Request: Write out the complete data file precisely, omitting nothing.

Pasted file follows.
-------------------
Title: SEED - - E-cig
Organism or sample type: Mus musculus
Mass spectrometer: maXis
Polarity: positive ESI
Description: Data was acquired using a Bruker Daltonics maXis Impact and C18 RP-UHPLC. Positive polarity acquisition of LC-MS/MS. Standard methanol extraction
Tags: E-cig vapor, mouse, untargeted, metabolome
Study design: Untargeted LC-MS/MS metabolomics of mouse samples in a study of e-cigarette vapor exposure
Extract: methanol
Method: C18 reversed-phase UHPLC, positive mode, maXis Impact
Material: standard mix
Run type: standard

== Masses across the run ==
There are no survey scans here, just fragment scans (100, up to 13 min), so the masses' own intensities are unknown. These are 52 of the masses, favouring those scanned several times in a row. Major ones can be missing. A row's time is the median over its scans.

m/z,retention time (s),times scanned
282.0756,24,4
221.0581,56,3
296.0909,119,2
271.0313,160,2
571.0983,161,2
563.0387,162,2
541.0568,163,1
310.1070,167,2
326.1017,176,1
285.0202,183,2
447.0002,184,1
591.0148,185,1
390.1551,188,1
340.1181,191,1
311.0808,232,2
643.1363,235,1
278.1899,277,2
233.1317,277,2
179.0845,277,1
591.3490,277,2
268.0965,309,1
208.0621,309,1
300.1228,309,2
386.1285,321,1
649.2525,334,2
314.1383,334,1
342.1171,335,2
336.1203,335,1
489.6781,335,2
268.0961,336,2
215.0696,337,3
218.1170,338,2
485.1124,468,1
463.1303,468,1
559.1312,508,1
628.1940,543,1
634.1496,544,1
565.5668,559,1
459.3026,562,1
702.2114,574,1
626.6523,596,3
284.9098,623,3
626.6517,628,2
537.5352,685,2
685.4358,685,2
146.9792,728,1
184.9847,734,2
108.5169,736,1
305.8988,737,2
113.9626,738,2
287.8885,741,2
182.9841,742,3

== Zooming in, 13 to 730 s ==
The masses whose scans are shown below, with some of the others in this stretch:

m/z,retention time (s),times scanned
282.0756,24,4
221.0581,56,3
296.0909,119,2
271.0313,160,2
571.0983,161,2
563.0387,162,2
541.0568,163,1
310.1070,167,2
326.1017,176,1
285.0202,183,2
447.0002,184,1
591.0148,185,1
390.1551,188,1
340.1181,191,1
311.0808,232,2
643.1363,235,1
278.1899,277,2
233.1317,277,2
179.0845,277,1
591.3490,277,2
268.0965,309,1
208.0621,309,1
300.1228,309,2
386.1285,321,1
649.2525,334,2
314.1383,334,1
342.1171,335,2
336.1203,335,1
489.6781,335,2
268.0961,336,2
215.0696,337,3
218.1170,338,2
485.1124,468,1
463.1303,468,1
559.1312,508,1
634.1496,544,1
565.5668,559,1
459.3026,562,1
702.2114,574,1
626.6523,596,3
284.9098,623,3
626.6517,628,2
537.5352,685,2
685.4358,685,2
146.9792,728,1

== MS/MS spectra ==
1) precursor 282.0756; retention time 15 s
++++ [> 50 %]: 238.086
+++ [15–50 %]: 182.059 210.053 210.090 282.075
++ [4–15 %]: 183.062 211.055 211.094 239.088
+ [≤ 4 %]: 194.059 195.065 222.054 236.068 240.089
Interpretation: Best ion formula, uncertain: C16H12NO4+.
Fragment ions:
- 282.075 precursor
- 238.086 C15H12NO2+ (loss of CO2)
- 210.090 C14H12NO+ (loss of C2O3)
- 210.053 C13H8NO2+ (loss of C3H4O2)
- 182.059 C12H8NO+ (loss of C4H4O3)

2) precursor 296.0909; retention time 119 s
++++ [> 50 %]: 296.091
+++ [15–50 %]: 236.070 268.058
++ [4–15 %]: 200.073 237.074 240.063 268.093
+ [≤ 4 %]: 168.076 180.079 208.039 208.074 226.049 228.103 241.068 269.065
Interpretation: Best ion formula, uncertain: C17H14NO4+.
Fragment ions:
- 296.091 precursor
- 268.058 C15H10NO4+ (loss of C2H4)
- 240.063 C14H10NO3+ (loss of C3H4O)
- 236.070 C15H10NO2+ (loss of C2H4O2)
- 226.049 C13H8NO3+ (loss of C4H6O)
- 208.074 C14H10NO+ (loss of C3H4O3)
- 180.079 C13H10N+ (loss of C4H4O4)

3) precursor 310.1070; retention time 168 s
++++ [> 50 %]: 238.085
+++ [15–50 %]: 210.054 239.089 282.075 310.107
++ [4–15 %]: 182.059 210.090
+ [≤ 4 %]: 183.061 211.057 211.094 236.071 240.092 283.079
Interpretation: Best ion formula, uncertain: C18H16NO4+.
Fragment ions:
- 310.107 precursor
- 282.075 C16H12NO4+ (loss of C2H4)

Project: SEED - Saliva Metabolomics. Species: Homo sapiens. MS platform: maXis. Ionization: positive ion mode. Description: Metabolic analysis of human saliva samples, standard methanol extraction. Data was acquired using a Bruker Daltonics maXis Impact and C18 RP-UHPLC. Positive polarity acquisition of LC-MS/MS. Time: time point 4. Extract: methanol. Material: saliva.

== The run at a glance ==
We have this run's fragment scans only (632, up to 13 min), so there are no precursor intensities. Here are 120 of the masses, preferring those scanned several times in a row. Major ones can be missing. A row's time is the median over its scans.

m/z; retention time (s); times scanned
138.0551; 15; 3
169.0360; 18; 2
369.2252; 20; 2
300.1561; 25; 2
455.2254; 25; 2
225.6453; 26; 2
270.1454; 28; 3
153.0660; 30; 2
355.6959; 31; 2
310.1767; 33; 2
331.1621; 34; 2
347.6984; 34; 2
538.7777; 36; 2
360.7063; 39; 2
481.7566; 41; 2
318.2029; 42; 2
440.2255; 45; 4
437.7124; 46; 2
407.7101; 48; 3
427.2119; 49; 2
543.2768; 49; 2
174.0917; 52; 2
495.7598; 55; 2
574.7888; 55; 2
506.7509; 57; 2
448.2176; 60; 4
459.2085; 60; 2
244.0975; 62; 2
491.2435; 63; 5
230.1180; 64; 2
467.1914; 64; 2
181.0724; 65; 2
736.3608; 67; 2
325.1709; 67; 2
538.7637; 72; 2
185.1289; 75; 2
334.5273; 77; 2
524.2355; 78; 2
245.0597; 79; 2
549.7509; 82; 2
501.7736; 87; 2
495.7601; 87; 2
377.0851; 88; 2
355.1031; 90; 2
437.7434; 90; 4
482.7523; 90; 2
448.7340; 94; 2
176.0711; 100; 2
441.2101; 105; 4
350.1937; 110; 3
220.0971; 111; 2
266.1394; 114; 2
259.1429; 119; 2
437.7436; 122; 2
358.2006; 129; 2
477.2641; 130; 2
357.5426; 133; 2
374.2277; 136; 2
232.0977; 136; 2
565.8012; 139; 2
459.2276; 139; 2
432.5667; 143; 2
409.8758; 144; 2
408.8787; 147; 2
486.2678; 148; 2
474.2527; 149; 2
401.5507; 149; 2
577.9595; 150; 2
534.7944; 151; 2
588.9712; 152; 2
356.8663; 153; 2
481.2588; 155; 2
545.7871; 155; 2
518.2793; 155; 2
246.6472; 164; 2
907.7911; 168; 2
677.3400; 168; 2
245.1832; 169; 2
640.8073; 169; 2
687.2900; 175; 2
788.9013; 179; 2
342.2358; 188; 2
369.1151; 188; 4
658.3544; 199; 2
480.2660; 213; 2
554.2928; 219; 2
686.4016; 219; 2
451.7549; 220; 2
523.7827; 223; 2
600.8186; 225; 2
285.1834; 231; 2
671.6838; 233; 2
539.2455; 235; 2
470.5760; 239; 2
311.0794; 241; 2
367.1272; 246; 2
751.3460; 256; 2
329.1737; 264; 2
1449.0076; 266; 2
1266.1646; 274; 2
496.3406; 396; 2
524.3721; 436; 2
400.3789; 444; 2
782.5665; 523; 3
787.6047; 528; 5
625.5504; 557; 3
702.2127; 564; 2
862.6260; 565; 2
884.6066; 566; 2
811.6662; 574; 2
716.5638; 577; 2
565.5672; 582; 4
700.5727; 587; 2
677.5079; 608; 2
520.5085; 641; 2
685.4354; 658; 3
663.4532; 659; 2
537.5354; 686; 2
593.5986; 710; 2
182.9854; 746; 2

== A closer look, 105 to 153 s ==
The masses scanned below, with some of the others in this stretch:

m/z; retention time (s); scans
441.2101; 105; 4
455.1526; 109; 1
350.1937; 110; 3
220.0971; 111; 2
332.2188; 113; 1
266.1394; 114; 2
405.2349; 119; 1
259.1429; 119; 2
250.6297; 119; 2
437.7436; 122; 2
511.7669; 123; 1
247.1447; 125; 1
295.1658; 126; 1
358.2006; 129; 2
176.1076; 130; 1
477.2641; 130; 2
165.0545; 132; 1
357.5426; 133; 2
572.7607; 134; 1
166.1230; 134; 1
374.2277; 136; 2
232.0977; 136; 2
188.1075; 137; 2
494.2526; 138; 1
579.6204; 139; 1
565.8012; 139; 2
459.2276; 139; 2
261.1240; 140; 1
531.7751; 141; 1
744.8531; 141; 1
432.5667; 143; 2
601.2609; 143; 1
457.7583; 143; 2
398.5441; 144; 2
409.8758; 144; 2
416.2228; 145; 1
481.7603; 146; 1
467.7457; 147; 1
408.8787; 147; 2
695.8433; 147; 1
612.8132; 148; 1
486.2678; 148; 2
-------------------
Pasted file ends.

Title: SEED - - E-cig
Organism or sample type: Mus musculus
Mass spectrometer: maXis
Polarity: positive ESI
Description: Data was acquired using a Bruker Daltonics maXis Impact and C18 RP-UHPLC. Positive polarity acquisition of LC-MS/MS. Standard methanol extraction
Tags: E-cig vapor, mouse, untargeted, metabolome
Study design: Untargeted LC-MS/MS metabolomics of mouse samples in a study of e-cigarette vapor exposure
Extract: methanol
Method: C18 reversed-phase UHPLC, positive mode, maXis Impact
Material: standard mix
Run type: standard

== Masses across the run ==
There are no survey scans here, just fragment scans (100, up to 13 min), so the masses' own intensities are unknown. These are 52 of the masses, favouring those scanned several times in a row. Major ones can be missing. A row's time is the median over its scans.

m/z,retention time (s),times scanned
282.0756,24,4
221.0581,56,3
296.0909,119,2
271.0313,160,2
571.0983,161,2
563.0387,162,2
541.0568,163,1
310.1070,167,2
326.1017,176,1
285.0202,183,2
447.0002,184,1
591.0148,185,1
390.1551,188,1
340.1181,191,1
311.0808,232,2
643.1363,235,1
278.1899,277,2
233.1317,277,2
179.0845,277,1
591.3490,277,2
268.0965,309,1
208.0621,309,1
300.1228,309,2
386.1285,321,1
649.2525,334,2
314.1383,334,1
342.1171,335,2
336.1203,335,1
489.6781,335,2
268.0961,336,2
215.0696,337,3
218.1170,338,2
485.1124,468,1
463.1303,468,1
559.1312,508,1
628.1940,543,1
634.1496,544,1
565.5668,559,1
459.3026,562,1
702.2114,574,1
626.6523,596,3
284.9098,623,3
626.6517,628,2
537.5352,685,2
685.4358,685,2
146.9792,728,1
184.9847,734,2
108.5169,736,1
305.8988,737,2
113.9626,738,2
287.8885,741,2
182.9841,742,3

== Zooming in, 13 to 730 s ==
The masses whose scans are shown below, with some of the others in this stretch:

m/z,retention time (s),times scanned
282.0756,24,4
221.0581,56,3
296.0909,119,2
271.0313,160,2
571.0983,161,2
563.0387,162,2
541.0568,163,1
310.1070,167,2
326.1017,176,1
285.0202,183,2
447.0002,184,1
591.0148,185,1
390.1551,188,1
340.1181,191,1
311.0808,232,2
643.1363,235,1
278.1899,277,2
233.1317,277,2
179.0845,277,1
591.3490,277,2
268.0965,309,1
208.0621,309,1
300.1228,309,2
386.1285,321,1
649.2525,334,2
314.1383,334,1
342.1171,335,2
336.1203,335,1
489.6781,335,2
268.0961,336,2
215.0696,337,3
218.1170,338,2
485.1124,468,1
463.1303,468,1
559.1312,508,1
634.1496,544,1
565.5668,559,1
459.3026,562,1
702.2114,574,1
626.6523,596,3
284.9098,623,3
626.6517,628,2
537.5352,685,2
685.4358,685,2
146.9792,728,1

== MS/MS spectra ==
1) precursor 282.0756; retention time 15 s
++++ [> 50 %]: 238.086
+++ [15–50 %]: 182.059 210.053 210.090 282.075
++ [4–15 %]: 183.062 211.055 211.094 239.088
+ [≤ 4 %]: 194.059 195.065 222.054 236.068 240.089
Interpretation: Best ion formula, uncertain: C16H12NO4+.
Fragment ions:
- 282.075 precursor
- 238.086 C15H12NO2+ (loss of CO2)
- 210.090 C14H12NO+ (loss of C2O3)
- 210.053 C13H8NO2+ (loss of C3H4O2)
- 182.059 C12H8NO+ (loss of C4H4O3)

2) precursor 296.0909; retention time 119 s
++++ [> 50 %]: 296.091
+++ [15–50 %]: 236.070 268.058
++ [4–15 %]: 200.073 237.074 240.063 268.093
+ [≤ 4 %]: 168.076 180.079 208.039 208.074 226.049 228.103 241.068 269.065
Interpretation: Best ion formula, uncertain: C17H14NO4+.
Fragment ions:
- 296.091 precursor
- 268.058 C15H10NO4+ (loss of C2H4)
- 240.063 C14H10NO3+ (loss of C3H4O)
- 236.070 C15H10NO2+ (loss of C2H4O2)
- 226.049 C13H8NO3+ (loss of C4H6O)
- 208.074 C14H10NO+ (loss of C3H4O3)
- 180.079 C13H10N+ (loss of C4H4O4)

3) precursor 310.1070; retention time 168 s
++++ [> 50 %]: 238.085
+++ [15–50 %]: 210.054 239.089 282.075 310.107
++ [4–15 %]: 182.059 210.090
+ [≤ 4 %]: 183.061 211.057 211.094 236.071 240.092 283.079
Interpretation: Best ion formula, uncertain: C18H16NO4+.
Fragment ions:
- 310.107 precursor
- 282.075 C16H12NO4+ (loss of C2H4)

Project: SEED - Saliva Metabolomics. Species: Homo sapiens. MS platform: maXis. Ionization: positive ion mode. Description: Metabolic analysis of human saliva samples, standard methanol extraction. Data was acquired using a Bruker Daltonics maXis Impact and C18 RP-UHPLC. Positive polarity acquisition of LC-MS/MS. Time: time point 4. Extract: methanol. Material: saliva.

== The run at a glance ==
We have this run's fragment scans only (632, up to 13 min), so there are no precursor intensities. Here are 120 of the masses, preferring those scanned several times in a row. Major ones can be missing. A row's time is the median over its scans.

m/z; retention time (s); times scanned
138.0551; 15; 3
169.0360; 18; 2
369.2252; 20; 2
300.1561; 25; 2
455.2254; 25; 2
225.6453; 26; 2
270.1454; 28; 3
153.0660; 30; 2
355.6959; 31; 2
310.1767; 33; 2
331.1621; 34; 2
347.6984; 34; 2
538.7777; 36; 2
360.7063; 39; 2
481.7566; 41; 2
318.2029; 42; 2
440.2255; 45; 4
437.7124; 46; 2
407.7101; 48; 3
427.2119; 49; 2
543.2768; 49; 2
174.0917; 52; 2
495.7598; 55; 2
574.7888; 55; 2
506.7509; 57; 2
448.2176; 60; 4
459.2085; 60; 2
244.0975; 62; 2
491.2435; 63; 5
230.1180; 64; 2
467.1914; 64; 2
181.0724; 65; 2
736.3608; 67; 2
325.1709; 67; 2
538.7637; 72; 2
185.1289; 75; 2
334.5273; 77; 2
524.2355; 78; 2
245.0597; 79; 2
549.7509; 82; 2
501.7736; 87; 2
495.7601; 87; 2
377.0851; 88; 2
355.1031; 90; 2
437.7434; 90; 4
482.7523; 90; 2
448.7340; 94; 2
176.0711; 100; 2
441.2101; 105; 4
350.1937; 110; 3
220.0971; 111; 2
266.1394; 114; 2
259.1429; 119; 2
437.7436; 122; 2
358.2006; 129; 2
477.2641; 130; 2
357.5426; 133; 2
374.2277; 136; 2
232.0977; 136; 2
565.8012; 139; 2
459.2276; 139; 2
432.5667; 143; 2
409.8758; 144; 2
408.8787; 147; 2
486.2678; 148; 2
474.2527; 149; 2
401.5507; 149; 2
577.9595; 150; 2
534.7944; 151; 2
588.9712; 152; 2
356.8663; 153; 2
481.2588; 155; 2
545.7871; 155; 2
518.2793; 155; 2
246.6472; 164; 2
907.7911; 168; 2
677.3400; 168; 2
245.1832; 169; 2
640.8073; 169; 2
687.2900; 175; 2
788.9013; 179; 2
342.2358; 188; 2
369.1151; 188; 4
658.3544; 199; 2
480.2660; 213; 2
554.2928; 219; 2
686.4016; 219; 2
451.7549; 220; 2
523.7827; 223; 2
600.8186; 225; 2
285.1834; 231; 2
671.6838; 233; 2
539.2455; 235; 2
470.5760; 239; 2
311.0794; 241; 2
367.1272; 246; 2
751.3460; 256; 2
329.1737; 264; 2
1449.0076; 266; 2
1266.1646; 274; 2
496.3406; 396; 2
524.3721; 436; 2
400.3789; 444; 2
782.5665; 523; 3
787.6047; 528; 5
625.5504; 557; 3
702.2127; 564; 2
862.6260; 565; 2
884.6066; 566; 2
811.6662; 574; 2
716.5638; 577; 2
565.5672; 582; 4
700.5727; 587; 2
677.5079; 608; 2
520.5085; 641; 2
685.4354; 658; 3
663.4532; 659; 2
537.5354; 686; 2
593.5986; 710; 2
182.9854; 746; 2

== A closer look, 105 to 153 s ==
The masses scanned below, with some of the others in this stretch:

m/z; retention time (s); scans
441.2101; 105; 4
455.1526; 109; 1
350.1937; 110; 3
220.0971; 111; 2
332.2188; 113; 1
266.1394; 114; 2
405.2349; 119; 1
259.1429; 119; 2
250.6297; 119; 2
437.7436; 122; 2
511.7669; 123; 1
247.1447; 125; 1
295.1658; 126; 1
358.2006; 129; 2
176.1076; 130; 1
477.2641; 130; 2
165.0545; 132; 1
357.5426; 133; 2
572.7607; 134; 1
166.1230; 134; 1
374.2277; 136; 2
232.0977; 136; 2
188.1075; 137; 2
494.2526; 138; 1
579.6204; 139; 1
565.8012; 139; 2
459.2276; 139; 2
261.1240; 140; 1
531.7751; 141; 1
744.8531; 141; 1
432.5667; 143; 2
601.2609; 143; 1
457.7583; 143; 2
398.5441; 144; 2
409.8758; 144; 2
416.2228; 145; 1
481.7603; 146; 1
467.7457; 147; 1
408.8787; 147; 2
695.8433; 147; 1
612.8132; 148; 1
486.2678; 148; 2